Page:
The tensions surrounding American participation in the war did not escape the Pacific Northwest. Perhaps because of Washington's history of militant unionism, it attracted anti-war advocates and IWW organizers. The prospect of jobs was itself an attraction, as the work force in the shipbuilding industry increased phenomenally from a few hundred prior to the war to more than 20,000 in 1917. {13} Politically and economically, Seattle was a magnet for militant and non-militant labor alike.

By Christmas, 1917, Ole Hanson was once again drawn into the political arena, this time for the office of mayor. No group asked him to run, but he became convinced that the people of Seattle wanted a "war-mayor" and, as he wrote, had grown "tired of the old campaign issues." {14} The old issues, of course, were moral issues -- police corruption and toleration of the red-light district. To these, Hanson added "Americanism." In assessing his chances, he wrote: "The business community, just awakening to the righteousness of the measures for which I had fought, still regarded me as somewhat unsafe. The labor forces had never had any fault to find with my record, and I felt that the 'Reds' and the anti-war faction would just as surely be against me. My hope for election, apparently, depended on the great middle class who had no axes to grind, wanted no special privileges, but simply desired a fair, square, business administration, 100 percent loyal." {15} Loyalty was probably the fundamental issue in Hanson's [82] campaign. He certainly missed no opportunity to emphasize it. In his rallies throughout the city, he issued a card on which was printed: "I stand for construction . . . more factories . . . a square deal for labor as well as capital . . . for a loyal, united Seattle . . . free from turmoil, treason, and IWW control." {16} His appearances throughout the city assembled the largest crowds of any of the candidates and, with his undeniable oratorical skills, seem to have left no doubt that he was an appealing candidate. Perhaps he was too appealing. A not-unfriendly newspaper, The Argus, asked a pointed rhetorical question: "Do we have [ a candidate] who claims to be a Swede when addressing Swedes, a Norwegian when addressing Norwegians, and an American when talking to anybody else?" {17}

If there was a target for Hanson's rhetoric, it was the IWW. The militant labor organization which urged class warfare and supported non-violent direct action proselytized for the expected revolution. Although representatives from both industry and finance saw it as part of a worldwide conspiracy, the movement was more indigenous than Hanson believed. Some contemporaries, like John Spargo, writer for The World's Work, were aware of the American origins of the IWW, but the most visible element in the organization was the immigrant worker. In a remarkable article published in The World's Work, Spargo pointed to the reasons for the success of the "Wobblies." They were, he contended, a product of the needs of the American industrial system, the itinerant lumber industry, and the exploited immigrants. Speaking rhetorically, Spargo asked the question undoubtedly on the lips of many Americans who did not understand why Americans, too, might be attracted to the IWW: "Why should native-born Americans, taught in our schools, nurtured under our traditions, be so hostile to the system we have regarded as nearly ideal, the [83] bulwark of personal freedom and the guarantee of equality before the law? Why should men of our soil and our speech, the soil and speech of Lincoln, be so contemptuous of those ideals, usages, and traditions we seek to summarize in the term 'Americanism'?" {18}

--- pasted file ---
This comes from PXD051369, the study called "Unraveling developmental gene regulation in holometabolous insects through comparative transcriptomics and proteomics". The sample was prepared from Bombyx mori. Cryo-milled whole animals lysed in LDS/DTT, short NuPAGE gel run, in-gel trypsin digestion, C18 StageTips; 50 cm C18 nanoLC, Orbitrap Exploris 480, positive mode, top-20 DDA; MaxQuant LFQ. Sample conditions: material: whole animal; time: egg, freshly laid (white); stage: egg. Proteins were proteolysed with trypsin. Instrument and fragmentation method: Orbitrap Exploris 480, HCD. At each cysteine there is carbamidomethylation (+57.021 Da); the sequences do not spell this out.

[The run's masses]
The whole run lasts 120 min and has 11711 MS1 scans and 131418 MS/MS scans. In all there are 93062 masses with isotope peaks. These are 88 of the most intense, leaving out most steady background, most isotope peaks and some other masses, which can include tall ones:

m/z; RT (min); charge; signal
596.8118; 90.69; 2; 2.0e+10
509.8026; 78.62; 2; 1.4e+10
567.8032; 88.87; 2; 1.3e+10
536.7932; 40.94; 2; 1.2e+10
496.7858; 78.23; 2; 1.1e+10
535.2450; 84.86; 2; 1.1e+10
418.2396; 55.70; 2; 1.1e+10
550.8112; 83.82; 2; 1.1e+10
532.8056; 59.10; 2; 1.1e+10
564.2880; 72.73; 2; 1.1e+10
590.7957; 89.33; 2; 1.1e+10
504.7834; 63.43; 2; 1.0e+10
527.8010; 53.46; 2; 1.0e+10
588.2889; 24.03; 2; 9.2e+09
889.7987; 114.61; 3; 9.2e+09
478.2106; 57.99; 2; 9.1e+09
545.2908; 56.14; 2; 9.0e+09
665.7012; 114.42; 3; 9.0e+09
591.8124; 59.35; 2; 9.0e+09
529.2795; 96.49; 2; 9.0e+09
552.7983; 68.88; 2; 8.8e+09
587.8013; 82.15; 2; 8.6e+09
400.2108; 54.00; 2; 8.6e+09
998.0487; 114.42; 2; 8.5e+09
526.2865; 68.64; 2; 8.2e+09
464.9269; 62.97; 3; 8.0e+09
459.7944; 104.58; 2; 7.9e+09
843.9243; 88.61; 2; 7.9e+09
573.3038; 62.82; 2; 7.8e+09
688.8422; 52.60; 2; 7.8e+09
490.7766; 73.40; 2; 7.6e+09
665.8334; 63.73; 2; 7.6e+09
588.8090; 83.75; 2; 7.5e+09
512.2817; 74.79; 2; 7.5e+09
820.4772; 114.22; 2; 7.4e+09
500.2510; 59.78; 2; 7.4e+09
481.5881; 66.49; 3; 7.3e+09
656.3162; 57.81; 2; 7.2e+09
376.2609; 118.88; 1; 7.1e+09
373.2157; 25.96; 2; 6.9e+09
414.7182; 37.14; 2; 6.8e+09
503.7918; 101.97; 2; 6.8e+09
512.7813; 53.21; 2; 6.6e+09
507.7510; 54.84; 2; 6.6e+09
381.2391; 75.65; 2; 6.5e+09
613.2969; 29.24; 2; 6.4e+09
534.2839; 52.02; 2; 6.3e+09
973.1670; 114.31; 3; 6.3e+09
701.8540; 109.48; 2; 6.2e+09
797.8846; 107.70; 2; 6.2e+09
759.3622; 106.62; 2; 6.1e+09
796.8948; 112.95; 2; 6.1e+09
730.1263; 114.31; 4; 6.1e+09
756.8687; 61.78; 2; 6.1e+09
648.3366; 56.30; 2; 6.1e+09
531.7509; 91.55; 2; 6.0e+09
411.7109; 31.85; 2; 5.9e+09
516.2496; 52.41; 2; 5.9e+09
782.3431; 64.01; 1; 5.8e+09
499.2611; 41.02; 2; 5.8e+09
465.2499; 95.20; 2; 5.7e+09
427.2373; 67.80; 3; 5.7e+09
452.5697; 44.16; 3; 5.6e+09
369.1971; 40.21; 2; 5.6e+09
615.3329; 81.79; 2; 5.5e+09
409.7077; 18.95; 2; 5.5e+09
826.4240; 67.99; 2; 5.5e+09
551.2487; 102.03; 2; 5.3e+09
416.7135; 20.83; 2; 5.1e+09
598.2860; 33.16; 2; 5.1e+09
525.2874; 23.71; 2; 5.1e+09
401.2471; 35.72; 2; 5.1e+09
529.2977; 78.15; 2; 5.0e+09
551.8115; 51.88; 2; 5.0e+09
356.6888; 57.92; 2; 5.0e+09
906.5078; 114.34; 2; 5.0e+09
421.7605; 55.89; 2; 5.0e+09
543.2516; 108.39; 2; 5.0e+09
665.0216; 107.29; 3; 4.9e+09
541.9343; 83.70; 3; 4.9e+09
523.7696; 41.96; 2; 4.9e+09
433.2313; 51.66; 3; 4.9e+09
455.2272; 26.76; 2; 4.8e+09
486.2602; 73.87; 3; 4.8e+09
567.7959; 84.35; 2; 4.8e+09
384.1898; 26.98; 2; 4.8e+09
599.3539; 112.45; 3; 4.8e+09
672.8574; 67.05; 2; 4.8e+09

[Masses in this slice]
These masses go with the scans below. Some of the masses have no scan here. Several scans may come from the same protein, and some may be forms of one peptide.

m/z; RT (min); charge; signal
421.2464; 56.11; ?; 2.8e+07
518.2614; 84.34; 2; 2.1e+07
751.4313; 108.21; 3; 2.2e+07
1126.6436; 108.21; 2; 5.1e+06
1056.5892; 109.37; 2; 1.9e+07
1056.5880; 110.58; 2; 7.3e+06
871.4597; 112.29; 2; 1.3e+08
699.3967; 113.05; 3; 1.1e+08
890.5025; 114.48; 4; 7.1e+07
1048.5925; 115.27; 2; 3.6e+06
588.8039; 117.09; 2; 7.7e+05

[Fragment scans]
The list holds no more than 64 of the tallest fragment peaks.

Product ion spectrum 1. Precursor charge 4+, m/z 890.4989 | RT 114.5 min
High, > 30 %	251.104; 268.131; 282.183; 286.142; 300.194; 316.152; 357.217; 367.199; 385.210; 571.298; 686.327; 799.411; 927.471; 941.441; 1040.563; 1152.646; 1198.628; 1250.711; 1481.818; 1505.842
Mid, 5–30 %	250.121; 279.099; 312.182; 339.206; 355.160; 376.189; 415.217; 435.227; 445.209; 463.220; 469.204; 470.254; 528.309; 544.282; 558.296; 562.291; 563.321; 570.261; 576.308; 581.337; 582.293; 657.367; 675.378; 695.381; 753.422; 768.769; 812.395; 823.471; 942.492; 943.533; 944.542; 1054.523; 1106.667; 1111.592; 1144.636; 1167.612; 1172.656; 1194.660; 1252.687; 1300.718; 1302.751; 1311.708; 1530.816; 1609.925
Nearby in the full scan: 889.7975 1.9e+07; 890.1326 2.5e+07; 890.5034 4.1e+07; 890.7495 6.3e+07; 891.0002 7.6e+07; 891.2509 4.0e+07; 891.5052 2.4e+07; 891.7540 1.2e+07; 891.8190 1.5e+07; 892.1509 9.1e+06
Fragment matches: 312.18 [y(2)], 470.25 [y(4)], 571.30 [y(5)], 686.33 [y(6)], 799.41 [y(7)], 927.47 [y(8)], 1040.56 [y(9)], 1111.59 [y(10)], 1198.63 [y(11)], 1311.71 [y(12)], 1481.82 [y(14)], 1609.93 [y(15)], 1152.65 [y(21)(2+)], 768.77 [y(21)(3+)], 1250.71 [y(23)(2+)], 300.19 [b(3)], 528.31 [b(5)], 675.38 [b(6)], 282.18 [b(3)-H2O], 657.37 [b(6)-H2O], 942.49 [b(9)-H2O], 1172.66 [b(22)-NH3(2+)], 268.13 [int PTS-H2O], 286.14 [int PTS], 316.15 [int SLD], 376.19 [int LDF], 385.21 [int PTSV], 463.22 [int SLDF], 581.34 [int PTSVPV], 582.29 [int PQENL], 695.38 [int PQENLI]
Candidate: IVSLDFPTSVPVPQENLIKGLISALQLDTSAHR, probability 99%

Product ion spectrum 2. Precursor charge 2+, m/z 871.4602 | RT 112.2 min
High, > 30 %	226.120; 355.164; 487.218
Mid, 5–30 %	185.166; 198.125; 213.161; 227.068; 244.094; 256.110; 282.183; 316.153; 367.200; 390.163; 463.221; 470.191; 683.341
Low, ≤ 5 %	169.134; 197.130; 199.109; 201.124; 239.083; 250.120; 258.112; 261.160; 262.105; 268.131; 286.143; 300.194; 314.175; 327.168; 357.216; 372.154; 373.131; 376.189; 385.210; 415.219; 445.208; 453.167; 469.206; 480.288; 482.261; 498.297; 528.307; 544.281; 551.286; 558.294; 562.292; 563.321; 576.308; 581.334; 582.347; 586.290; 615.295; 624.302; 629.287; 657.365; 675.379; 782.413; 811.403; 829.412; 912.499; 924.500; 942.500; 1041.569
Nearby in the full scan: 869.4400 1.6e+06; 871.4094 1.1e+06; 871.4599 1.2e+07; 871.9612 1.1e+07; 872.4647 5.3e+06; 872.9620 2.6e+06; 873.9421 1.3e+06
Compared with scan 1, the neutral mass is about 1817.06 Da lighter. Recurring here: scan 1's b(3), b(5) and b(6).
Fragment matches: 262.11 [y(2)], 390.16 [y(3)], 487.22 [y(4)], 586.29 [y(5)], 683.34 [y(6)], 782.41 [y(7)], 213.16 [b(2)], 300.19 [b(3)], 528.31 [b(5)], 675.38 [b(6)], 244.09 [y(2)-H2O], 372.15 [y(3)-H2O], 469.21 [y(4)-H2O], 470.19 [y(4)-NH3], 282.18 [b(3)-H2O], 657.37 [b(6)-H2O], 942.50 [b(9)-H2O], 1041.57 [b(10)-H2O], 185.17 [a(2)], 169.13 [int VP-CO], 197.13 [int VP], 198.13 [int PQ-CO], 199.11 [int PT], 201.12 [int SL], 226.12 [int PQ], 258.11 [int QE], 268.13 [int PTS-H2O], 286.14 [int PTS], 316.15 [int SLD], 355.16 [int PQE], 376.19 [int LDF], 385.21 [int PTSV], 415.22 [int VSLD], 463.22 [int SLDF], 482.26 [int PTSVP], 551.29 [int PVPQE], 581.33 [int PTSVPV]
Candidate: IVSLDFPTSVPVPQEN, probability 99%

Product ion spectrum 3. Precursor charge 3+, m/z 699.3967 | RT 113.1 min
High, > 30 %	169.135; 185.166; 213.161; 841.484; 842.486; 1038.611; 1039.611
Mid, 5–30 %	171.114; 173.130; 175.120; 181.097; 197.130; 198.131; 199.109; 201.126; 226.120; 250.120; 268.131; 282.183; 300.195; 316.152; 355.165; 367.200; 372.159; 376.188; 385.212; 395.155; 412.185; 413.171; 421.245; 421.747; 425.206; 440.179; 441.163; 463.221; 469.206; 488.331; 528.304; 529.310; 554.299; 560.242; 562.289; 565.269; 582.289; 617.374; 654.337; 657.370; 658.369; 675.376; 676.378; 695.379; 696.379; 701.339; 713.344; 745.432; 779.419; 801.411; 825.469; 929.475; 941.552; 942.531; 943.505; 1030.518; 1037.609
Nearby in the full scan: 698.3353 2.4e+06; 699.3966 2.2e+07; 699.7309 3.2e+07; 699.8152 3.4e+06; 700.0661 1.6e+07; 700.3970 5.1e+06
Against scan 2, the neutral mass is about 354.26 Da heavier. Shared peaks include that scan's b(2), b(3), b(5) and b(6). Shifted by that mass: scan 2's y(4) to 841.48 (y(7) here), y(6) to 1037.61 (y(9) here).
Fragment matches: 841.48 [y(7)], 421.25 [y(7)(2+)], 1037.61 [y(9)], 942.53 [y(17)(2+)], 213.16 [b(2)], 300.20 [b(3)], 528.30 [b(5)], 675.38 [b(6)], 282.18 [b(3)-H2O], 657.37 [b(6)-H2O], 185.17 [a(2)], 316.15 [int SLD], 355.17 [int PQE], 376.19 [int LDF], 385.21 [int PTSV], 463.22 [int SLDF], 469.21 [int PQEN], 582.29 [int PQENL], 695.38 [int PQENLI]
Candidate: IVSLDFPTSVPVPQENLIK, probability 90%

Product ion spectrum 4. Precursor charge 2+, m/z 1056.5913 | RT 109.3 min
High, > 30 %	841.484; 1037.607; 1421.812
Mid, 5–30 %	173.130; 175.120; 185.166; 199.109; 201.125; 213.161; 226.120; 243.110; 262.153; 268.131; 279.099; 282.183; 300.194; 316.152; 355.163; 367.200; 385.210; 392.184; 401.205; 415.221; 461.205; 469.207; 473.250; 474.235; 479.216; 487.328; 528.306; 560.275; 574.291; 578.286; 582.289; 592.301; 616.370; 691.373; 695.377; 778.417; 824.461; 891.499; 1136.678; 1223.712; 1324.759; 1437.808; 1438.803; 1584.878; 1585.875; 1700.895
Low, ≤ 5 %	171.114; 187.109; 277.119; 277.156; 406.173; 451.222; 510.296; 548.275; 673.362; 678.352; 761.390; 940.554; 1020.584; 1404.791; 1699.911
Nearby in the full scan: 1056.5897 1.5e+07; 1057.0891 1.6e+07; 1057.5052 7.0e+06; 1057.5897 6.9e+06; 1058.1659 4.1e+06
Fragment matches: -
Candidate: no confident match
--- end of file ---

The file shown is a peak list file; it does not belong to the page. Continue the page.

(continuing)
It is difficult to generalize, of course, but much of the misunderstanding and fear of the IWW was probably due to an inability on the part of most people to dean with questions such as those posed by Spargo. Ole Hanson was only one of many who shared this inability, even though he proudly proclaimed his support for unions and the working man. Hanson's own immigrant experience may, ironically, give a clue as to this apparent "blind spot." He was a second generation Norwegian American who undoubtedly grew up hearing his parents tell of the poverty and lack of freedom in Norway. A measure of this attitude toward Norway might be reflected in the Hanson family tradition that they came from "near Oslo" when in fact, according to Washington Posten, Ole Hanson's father, Thorsten, came from Vågå in upper Gudbrandsdalen, far from Oslo. {19} Writing in Americanism versus Bolshevism, Hanson claimed: "My parents had come to this country from Norway. They came here wanting liberty, freedom, and a greater opportunity for themselves and their children. They found this country to be good, and never tired of telling us, in broken English, what a great country this was and how different from any other land in the world." {20}